Friday, 29 May 2020
A group of more than 40 Portuguese writers hit the headlines recently after volunteering to jointly author a story, taking turns to publish a new chapter daily, after being challenged by award-winning author Ana Margarida de Carvalho.
The group was joined first by over 40 visual artists, and then by 6 teams of over 40 translators, including Dr Mark Sabine, Associate Professor in Lusophone Studies in the Faculty of Arts at the University of Nottingham.
Dr Sabine translated the penultimate chapter of the series into English, which you can read here, and writes below about the experience of translating a chapter of a serial novel in lockdown.
The COVID-19 emergency has prompted countless novel strategies for using the creative arts to address the psychological impact of a global pandemic. Grayson Perry’s Art Club on Channel 4, for example, has united the general public, Turner Prize nominees and celebrities alike in using painting and sculpture to explore the weirdness and anxiety of lockdown, and to provide solace and solidarity to those in isolation.
A similar collaborative spirit has guided the first publication of a novel inspired by the virus crisis, coincidentally (or not) in the country that produced the stand-out ‘plague novel’ of recent times, José Saramago’s Blindness (1995). Bode Inspiratório (in English, Escape Goat) took shape when Portuguese writer Ana Margarida Carvalho convinced 45 fellow authors to each contribute a chapter, each penned within 24 hours of the preceding one, to a ‘serial’ novel published on-line at daily intervals. As the novel gathered readers and international interest, corresponding teams of 46 translators were recruited to produce versions in Spanish, French, Dutch, Italian, English, and, most recently, German. For me, as a scholar of Portuguese literature but only very ‘occasional’ translator, it’s been a privilege to collaborate with many of Portugal’s finest writers, and some of the world’s most acclaimed literary translators, notably the University of Nottingham’s Honorary Professor of Translation Studies, Margaret Jull Costa O.B.E.
In contrast to Saramago’s brutal and excremental dystopia (best known through its 2008 cinema adaptation by Fernando Meirelles), Escape Goat’s vision of a lethal pandemic is darkly comic, with screwball plot twists enabled by flights of sci-fi fancy and protagonised by megalomaniac professors and conscience-stricken cyborgs. Notwithstanding its comedy set-pieces, it frequently captures the suspicion, fear, and sundry privations – sensory, emotional and sexual – of life under siege from contagion, while skewering the zealotry of conspiracy theorists and the despotism and opportunism of cynical leaders outwitted by a virus. No-one in Escape Goat actually advocates injecting bleach, or torching telecoms masts, but the references to our recent experiences are clear. As treated by some of Portugal’s finest storytellers and their translators, they offer both piquant social commentary, and a reminder of the therapeutic power of imagination, as we all confront new threats, frustrations and challenges to everyday life.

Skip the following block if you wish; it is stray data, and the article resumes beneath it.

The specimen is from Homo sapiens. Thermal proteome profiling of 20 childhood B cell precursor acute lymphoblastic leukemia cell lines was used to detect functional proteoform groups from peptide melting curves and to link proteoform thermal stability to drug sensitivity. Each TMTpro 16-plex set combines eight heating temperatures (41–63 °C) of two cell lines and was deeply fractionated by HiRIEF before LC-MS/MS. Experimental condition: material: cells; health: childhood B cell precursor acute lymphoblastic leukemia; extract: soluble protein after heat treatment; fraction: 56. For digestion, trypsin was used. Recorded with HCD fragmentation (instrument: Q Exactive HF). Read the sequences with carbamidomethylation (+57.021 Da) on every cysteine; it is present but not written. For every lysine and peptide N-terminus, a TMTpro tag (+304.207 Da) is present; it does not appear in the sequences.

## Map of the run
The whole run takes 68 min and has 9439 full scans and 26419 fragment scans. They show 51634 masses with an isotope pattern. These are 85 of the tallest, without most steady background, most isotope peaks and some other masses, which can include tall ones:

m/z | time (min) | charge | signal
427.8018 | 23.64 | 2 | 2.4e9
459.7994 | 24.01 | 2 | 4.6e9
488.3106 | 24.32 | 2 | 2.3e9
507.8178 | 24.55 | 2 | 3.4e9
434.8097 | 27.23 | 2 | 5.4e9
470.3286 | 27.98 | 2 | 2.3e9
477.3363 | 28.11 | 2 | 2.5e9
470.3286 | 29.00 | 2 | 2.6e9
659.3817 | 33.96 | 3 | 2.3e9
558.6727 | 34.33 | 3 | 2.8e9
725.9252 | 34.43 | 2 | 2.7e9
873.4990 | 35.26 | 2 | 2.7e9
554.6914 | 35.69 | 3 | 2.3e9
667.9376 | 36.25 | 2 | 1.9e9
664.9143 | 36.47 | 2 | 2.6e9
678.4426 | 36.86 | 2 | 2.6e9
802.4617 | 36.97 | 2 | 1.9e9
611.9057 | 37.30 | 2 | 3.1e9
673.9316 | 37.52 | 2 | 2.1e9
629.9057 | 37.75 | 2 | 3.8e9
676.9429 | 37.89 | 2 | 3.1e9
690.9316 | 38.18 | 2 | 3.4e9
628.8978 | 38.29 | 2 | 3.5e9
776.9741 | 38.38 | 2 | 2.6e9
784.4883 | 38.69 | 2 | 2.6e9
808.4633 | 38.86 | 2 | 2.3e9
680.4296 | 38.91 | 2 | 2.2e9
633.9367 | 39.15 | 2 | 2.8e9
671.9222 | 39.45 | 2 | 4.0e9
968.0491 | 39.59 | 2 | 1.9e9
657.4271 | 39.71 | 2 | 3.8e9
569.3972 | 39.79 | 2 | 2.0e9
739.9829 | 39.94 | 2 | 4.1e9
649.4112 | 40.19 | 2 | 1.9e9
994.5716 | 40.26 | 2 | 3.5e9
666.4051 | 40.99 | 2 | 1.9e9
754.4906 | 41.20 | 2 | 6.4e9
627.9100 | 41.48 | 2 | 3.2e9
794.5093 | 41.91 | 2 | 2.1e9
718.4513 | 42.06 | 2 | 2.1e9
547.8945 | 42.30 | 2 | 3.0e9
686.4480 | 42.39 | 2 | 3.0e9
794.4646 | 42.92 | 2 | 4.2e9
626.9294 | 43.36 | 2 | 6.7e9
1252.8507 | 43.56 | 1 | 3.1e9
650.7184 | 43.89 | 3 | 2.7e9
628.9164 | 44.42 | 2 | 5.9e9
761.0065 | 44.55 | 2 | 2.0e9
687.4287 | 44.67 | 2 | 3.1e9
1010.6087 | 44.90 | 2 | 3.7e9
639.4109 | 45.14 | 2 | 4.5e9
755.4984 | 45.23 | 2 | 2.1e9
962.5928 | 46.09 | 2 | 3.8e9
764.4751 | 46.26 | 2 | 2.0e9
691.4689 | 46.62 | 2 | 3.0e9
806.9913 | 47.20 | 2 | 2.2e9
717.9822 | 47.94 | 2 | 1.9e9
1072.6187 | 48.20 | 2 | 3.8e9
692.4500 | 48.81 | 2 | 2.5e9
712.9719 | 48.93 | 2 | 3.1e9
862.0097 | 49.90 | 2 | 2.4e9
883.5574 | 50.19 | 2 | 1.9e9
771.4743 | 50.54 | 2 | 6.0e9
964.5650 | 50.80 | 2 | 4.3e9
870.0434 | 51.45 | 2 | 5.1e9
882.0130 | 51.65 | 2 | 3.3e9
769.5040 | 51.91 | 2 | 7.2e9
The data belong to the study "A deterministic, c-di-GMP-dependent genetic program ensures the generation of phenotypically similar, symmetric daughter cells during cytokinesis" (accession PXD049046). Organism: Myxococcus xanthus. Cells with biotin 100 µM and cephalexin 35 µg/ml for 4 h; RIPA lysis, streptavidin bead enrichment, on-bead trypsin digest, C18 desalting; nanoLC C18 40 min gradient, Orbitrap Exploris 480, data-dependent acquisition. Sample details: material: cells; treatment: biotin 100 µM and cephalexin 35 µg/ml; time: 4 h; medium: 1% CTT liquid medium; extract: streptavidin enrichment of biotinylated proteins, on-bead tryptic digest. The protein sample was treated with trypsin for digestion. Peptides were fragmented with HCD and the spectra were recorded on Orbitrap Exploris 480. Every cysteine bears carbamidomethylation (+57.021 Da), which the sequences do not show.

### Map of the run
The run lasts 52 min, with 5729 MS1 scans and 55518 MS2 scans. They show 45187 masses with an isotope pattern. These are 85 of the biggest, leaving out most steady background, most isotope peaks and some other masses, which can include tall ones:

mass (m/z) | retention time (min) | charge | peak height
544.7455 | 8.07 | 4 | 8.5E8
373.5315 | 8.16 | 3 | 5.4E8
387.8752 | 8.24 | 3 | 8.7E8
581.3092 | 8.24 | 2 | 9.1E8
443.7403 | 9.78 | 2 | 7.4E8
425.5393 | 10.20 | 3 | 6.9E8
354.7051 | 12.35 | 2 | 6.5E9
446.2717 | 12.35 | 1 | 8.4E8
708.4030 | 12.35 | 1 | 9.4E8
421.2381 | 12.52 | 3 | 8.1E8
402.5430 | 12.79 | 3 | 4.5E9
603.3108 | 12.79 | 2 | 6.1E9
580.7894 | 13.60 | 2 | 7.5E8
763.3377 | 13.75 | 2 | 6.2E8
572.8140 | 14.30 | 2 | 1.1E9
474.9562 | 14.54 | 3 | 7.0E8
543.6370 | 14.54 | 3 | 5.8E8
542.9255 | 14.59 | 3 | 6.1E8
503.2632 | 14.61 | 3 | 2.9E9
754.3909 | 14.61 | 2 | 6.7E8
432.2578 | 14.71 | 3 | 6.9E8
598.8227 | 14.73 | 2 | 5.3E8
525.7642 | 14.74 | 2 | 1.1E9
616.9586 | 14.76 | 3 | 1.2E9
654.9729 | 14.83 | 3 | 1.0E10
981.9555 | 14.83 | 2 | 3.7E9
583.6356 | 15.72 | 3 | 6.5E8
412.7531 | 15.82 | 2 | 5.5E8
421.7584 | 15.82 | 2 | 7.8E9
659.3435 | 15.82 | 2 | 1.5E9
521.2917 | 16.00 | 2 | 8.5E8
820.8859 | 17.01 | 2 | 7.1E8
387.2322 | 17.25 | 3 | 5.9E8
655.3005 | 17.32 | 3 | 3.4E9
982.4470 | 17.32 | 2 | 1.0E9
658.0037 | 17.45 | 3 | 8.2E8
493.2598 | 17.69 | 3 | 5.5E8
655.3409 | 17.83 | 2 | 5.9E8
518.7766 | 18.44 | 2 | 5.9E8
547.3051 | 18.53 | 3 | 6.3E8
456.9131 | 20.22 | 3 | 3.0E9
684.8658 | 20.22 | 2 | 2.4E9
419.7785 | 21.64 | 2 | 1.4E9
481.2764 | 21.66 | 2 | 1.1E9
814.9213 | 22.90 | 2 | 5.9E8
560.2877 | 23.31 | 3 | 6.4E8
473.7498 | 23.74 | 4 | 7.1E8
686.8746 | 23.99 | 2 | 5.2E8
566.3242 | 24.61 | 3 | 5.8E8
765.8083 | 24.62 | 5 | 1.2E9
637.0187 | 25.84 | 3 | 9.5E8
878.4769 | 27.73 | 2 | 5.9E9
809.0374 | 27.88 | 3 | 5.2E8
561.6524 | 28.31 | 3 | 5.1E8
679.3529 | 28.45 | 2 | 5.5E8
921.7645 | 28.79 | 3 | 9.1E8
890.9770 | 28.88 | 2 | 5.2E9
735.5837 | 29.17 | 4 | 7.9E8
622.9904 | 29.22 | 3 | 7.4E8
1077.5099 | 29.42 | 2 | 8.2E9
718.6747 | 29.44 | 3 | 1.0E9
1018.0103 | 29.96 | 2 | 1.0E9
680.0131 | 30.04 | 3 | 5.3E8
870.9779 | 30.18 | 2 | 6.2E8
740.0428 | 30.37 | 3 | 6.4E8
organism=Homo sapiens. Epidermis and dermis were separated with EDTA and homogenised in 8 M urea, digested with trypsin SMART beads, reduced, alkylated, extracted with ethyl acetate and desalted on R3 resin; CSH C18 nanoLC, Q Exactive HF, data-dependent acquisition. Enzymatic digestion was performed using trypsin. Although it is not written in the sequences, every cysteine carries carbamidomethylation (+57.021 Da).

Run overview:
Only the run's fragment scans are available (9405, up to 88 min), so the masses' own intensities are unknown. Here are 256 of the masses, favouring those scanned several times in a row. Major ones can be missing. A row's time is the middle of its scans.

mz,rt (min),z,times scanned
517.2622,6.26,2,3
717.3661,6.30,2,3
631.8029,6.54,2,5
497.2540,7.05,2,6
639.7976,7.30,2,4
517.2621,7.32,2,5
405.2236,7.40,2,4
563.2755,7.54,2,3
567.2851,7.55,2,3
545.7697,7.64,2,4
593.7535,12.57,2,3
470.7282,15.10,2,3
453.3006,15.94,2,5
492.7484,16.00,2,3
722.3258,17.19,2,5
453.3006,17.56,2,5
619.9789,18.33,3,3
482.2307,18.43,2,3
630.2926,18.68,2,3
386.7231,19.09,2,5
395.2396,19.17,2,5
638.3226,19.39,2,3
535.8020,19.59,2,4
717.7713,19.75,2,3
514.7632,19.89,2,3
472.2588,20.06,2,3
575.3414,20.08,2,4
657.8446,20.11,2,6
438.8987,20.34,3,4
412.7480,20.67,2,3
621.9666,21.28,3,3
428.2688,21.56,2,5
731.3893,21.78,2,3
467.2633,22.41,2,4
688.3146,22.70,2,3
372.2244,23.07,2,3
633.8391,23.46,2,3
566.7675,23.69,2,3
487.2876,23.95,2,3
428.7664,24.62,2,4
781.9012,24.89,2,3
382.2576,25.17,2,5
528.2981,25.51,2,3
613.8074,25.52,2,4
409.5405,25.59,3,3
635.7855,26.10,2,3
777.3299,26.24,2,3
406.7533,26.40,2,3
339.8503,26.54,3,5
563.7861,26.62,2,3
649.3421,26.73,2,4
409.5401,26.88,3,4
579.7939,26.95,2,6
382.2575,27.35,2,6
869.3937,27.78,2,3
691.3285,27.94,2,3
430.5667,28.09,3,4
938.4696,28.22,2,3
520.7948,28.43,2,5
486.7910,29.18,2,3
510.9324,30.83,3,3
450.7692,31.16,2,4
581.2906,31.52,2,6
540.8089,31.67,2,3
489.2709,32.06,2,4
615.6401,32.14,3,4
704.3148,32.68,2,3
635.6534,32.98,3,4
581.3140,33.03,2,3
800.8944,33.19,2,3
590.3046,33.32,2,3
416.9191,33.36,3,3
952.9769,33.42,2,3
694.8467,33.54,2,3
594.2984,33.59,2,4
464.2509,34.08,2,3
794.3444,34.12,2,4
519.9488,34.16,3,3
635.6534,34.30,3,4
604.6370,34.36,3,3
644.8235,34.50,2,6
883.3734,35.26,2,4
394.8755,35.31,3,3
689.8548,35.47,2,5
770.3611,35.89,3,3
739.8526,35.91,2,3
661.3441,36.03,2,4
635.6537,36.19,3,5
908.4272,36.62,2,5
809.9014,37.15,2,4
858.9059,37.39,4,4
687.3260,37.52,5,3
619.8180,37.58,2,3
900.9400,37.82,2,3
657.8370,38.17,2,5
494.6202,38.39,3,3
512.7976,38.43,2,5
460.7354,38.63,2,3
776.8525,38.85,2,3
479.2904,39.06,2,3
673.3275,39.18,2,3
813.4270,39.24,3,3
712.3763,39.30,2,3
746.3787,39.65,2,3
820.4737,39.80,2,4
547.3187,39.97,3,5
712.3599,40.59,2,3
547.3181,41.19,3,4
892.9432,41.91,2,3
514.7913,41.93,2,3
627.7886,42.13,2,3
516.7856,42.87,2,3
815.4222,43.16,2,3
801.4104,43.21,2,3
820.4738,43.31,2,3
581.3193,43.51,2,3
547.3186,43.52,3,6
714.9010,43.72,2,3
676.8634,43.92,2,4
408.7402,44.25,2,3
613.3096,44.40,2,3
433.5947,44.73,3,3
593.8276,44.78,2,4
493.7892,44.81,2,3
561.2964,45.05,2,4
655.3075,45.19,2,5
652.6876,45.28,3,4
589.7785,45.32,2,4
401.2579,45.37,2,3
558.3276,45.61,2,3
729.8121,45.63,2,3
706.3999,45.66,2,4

Escape Goat can be read at https://escapegoat.world
Notes to editors:
About the University of Nottingham
Ranked 32 in Europe and 16th in the UK by the QS World University Rankings: Europe 2024, the University of Nottingham is a founding member of the Russell Group of research-intensive universities. Studying at the University of Nottingham is a life-changing experience, and we pride ourselves on unlocking the potential of our students. We have a pioneering spirit, expressed in the vision of our founder Sir Jesse Boot, which has seen us lead the way in establishing campuses in China and Malaysia - part of a globally connected network of education, research and industrial engagement.
Nottingham was crowned Sports University of the Year by The Times and Sunday Times Good University Guide 2024 – the third time it has been given the honour since 2018 – and by the Daily Mail University Guide 2024.
The university is among the best universities in the UK for the strength of our research, positioned seventh for research power in the UK according to REF 2021. The birthplace of discoveries such as MRI and ibuprofen, our innovations transform lives and tackle global problems such as sustainable food supplies, ending modern slavery, developing greener transport, and reducing reliance on fossil fuels.
The university is a major employer and industry partner - locally and globally - and our graduates are the second most targeted by the UK's top employers, according to The Graduate Market in 2022 report by High Fliers Research.
We lead the Universities for Nottingham initiative, in partnership with Nottingham Trent University, a pioneering collaboration between the city’s two world-class institutions to improve levels of prosperity, opportunity, sustainability, health and wellbeing for residents in the city and region we are proud to call home.